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To the Editor.—
The biopsy procedure most often advocated for obtaining specimens for histologic examination of cutaneous lesions is one in which a vertical incision into the skin is made with a punch or scalpel. An alternate method, which in our hands has proven very useful, is the shave biopsy in which the specimen is taken almost parallel to the surface of the skin in a horizontal plane. We think this procedure has distinct advantages for certain lesions.
Following suitable local anesthesia, the skin is either stretched between the index finger and thumb, in case the lesion is elevated, or the tissues can be squeezed together to throw them up in a broad fold in case the lesion in macular. After rendering the skin relatively immobile by these manipulations, the operator uses a #15 scalpel blade (or Beaver #67 blade for relatively inaccessible locations) to remove the specimen by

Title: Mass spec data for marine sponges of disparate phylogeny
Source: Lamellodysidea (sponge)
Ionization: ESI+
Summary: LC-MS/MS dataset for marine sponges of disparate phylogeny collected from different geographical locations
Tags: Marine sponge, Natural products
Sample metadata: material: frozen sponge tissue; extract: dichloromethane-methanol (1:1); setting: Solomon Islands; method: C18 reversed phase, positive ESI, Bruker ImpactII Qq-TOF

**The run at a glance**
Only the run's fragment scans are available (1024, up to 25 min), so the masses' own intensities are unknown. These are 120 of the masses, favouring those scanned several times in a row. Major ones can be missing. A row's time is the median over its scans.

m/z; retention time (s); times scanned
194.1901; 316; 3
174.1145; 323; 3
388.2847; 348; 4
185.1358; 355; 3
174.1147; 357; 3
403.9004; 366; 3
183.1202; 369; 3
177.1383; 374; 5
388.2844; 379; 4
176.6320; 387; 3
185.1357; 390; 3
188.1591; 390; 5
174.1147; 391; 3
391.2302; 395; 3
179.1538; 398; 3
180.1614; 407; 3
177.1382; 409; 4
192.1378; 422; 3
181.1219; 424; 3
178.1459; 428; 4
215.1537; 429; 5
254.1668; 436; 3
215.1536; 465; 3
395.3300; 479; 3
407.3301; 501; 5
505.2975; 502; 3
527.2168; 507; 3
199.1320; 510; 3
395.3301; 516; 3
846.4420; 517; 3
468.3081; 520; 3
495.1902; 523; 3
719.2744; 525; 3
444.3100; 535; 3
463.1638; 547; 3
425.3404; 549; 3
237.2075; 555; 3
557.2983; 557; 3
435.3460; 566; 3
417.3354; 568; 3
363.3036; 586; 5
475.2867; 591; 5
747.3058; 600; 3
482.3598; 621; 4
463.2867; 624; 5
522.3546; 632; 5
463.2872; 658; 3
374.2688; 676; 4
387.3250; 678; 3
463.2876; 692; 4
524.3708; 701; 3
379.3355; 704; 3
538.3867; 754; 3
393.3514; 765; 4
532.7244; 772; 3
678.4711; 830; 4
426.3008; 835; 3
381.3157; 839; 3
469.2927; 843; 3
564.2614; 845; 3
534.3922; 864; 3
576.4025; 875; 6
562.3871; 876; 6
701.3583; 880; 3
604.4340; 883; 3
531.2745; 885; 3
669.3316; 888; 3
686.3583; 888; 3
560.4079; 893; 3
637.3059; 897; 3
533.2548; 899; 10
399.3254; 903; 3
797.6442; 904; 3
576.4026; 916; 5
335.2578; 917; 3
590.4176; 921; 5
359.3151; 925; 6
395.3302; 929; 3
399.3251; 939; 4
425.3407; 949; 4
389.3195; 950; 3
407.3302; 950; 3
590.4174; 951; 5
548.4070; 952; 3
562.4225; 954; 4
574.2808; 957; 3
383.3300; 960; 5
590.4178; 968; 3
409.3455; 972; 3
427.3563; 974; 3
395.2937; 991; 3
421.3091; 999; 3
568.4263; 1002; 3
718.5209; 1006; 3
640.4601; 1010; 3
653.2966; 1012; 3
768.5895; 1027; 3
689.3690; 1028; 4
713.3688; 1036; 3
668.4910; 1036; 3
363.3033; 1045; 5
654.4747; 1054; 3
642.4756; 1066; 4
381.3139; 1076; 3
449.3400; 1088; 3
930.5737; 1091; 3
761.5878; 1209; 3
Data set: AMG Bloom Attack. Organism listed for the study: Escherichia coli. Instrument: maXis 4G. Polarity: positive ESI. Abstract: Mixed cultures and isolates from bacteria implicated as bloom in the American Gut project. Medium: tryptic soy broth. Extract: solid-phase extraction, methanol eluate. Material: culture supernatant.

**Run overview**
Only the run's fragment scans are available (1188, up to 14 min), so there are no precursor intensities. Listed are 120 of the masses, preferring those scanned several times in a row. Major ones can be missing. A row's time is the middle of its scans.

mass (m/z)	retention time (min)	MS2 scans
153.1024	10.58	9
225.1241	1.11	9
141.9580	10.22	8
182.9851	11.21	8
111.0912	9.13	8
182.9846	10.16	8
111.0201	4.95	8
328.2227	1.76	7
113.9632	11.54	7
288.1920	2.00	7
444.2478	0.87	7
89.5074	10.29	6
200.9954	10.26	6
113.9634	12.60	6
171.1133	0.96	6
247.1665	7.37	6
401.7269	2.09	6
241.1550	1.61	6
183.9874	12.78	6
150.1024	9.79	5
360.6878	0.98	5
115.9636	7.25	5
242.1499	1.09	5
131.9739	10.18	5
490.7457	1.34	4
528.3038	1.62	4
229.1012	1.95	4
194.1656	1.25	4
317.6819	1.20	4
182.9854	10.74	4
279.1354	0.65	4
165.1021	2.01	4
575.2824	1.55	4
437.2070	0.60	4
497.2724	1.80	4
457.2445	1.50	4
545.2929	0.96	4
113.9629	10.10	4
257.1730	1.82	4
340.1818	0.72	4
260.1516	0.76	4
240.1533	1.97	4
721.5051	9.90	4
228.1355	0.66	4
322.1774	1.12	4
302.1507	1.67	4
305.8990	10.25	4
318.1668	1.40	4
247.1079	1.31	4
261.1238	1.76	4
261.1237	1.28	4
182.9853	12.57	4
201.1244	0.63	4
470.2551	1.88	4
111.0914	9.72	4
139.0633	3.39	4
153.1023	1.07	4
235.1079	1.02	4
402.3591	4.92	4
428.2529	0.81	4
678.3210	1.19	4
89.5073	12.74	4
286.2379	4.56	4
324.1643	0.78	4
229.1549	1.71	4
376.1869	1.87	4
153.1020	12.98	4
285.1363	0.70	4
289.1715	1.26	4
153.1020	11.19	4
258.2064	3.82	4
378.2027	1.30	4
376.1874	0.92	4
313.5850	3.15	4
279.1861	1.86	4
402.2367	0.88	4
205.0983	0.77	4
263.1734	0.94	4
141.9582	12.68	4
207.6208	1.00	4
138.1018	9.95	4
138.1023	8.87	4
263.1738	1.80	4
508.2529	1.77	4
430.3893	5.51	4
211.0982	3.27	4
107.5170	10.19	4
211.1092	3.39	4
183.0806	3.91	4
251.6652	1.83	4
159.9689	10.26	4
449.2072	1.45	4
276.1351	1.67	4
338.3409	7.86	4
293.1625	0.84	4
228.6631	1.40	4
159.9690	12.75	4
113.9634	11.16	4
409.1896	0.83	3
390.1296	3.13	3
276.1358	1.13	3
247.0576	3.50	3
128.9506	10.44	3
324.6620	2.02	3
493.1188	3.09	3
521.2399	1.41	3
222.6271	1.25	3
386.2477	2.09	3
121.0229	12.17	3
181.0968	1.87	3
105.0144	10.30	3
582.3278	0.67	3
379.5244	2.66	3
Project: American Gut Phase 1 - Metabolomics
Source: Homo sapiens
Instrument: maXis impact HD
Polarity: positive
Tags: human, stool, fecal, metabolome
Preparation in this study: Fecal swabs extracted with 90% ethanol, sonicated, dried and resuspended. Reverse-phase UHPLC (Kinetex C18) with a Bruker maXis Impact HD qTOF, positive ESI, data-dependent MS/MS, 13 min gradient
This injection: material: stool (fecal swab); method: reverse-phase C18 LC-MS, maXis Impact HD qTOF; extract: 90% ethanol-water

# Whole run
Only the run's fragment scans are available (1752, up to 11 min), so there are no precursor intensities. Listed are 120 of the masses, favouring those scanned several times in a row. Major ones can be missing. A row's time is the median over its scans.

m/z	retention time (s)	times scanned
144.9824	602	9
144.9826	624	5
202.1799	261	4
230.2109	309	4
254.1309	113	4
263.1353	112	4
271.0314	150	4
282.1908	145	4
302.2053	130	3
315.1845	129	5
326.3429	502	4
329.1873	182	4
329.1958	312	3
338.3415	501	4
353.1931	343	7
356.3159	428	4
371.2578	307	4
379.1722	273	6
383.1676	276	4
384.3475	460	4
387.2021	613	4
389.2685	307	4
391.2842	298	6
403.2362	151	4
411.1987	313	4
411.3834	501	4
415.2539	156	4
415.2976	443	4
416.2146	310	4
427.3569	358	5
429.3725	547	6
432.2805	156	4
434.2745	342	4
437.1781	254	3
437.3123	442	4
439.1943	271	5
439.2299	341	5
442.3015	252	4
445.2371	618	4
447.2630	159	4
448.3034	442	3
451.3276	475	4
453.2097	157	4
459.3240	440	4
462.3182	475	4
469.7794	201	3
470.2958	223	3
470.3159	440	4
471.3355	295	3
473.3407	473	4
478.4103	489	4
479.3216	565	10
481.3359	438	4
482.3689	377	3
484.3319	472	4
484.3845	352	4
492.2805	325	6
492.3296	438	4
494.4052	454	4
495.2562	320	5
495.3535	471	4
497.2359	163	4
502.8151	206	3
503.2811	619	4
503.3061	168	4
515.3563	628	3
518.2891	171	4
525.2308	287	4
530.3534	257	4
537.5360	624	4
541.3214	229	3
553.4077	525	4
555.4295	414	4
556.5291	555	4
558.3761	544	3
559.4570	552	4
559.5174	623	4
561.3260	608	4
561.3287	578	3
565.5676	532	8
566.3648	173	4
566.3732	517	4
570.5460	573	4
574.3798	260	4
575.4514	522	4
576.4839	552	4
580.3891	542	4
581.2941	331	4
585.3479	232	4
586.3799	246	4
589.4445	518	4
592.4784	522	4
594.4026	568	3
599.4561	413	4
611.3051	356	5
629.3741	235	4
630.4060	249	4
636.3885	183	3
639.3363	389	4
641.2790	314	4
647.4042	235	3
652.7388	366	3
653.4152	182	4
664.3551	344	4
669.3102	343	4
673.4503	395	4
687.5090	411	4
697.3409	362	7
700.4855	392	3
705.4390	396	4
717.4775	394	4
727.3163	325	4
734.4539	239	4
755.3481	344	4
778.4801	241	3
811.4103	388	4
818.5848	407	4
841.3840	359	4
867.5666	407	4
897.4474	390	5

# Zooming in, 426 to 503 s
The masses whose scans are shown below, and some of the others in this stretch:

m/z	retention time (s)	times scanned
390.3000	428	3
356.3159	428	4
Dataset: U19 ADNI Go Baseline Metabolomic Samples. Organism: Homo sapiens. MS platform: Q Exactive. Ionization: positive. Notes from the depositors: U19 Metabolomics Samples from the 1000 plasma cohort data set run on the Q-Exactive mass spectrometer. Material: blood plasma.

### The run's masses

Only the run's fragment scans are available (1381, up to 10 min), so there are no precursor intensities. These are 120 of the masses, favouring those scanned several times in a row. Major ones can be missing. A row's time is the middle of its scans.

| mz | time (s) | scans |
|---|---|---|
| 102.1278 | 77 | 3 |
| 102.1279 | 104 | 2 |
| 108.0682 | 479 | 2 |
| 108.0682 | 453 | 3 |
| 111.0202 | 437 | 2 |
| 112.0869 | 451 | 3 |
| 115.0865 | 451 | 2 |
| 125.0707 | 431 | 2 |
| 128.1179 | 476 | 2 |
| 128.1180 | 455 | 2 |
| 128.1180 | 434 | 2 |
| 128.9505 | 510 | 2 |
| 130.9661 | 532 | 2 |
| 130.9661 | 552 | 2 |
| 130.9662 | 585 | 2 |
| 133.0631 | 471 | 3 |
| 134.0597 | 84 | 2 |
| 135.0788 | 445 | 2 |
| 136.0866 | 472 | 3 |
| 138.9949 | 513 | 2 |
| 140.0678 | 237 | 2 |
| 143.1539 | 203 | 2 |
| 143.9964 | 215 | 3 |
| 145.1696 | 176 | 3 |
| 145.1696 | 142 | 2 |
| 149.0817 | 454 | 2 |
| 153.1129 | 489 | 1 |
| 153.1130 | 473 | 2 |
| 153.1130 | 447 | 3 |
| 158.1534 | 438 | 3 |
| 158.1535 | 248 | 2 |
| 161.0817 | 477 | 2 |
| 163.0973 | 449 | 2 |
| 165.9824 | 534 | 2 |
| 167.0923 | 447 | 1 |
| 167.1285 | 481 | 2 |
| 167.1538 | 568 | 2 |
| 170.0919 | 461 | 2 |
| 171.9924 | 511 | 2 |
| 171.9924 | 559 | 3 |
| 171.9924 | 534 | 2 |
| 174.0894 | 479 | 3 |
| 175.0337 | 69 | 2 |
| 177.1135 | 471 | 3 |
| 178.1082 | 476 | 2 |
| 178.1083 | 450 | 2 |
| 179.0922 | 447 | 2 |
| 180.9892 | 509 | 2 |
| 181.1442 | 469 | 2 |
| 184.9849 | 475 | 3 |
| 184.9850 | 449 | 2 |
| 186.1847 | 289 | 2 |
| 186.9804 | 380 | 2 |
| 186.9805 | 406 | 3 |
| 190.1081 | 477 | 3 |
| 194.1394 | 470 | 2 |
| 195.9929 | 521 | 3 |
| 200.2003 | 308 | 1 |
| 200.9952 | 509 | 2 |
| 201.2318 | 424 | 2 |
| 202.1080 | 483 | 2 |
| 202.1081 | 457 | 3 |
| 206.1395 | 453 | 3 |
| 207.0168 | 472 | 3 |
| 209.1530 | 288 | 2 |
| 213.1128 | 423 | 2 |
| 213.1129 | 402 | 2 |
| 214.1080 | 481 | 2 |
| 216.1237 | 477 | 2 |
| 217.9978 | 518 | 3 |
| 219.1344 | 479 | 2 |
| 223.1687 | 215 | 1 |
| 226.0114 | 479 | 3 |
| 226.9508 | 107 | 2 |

Kopf AW, Popkin GL. Shave Biopsies for Cutaneous Lesions. Arch Dermatol. 1974;110(4):637. doi:10.1001/archderm.1974.01630100085028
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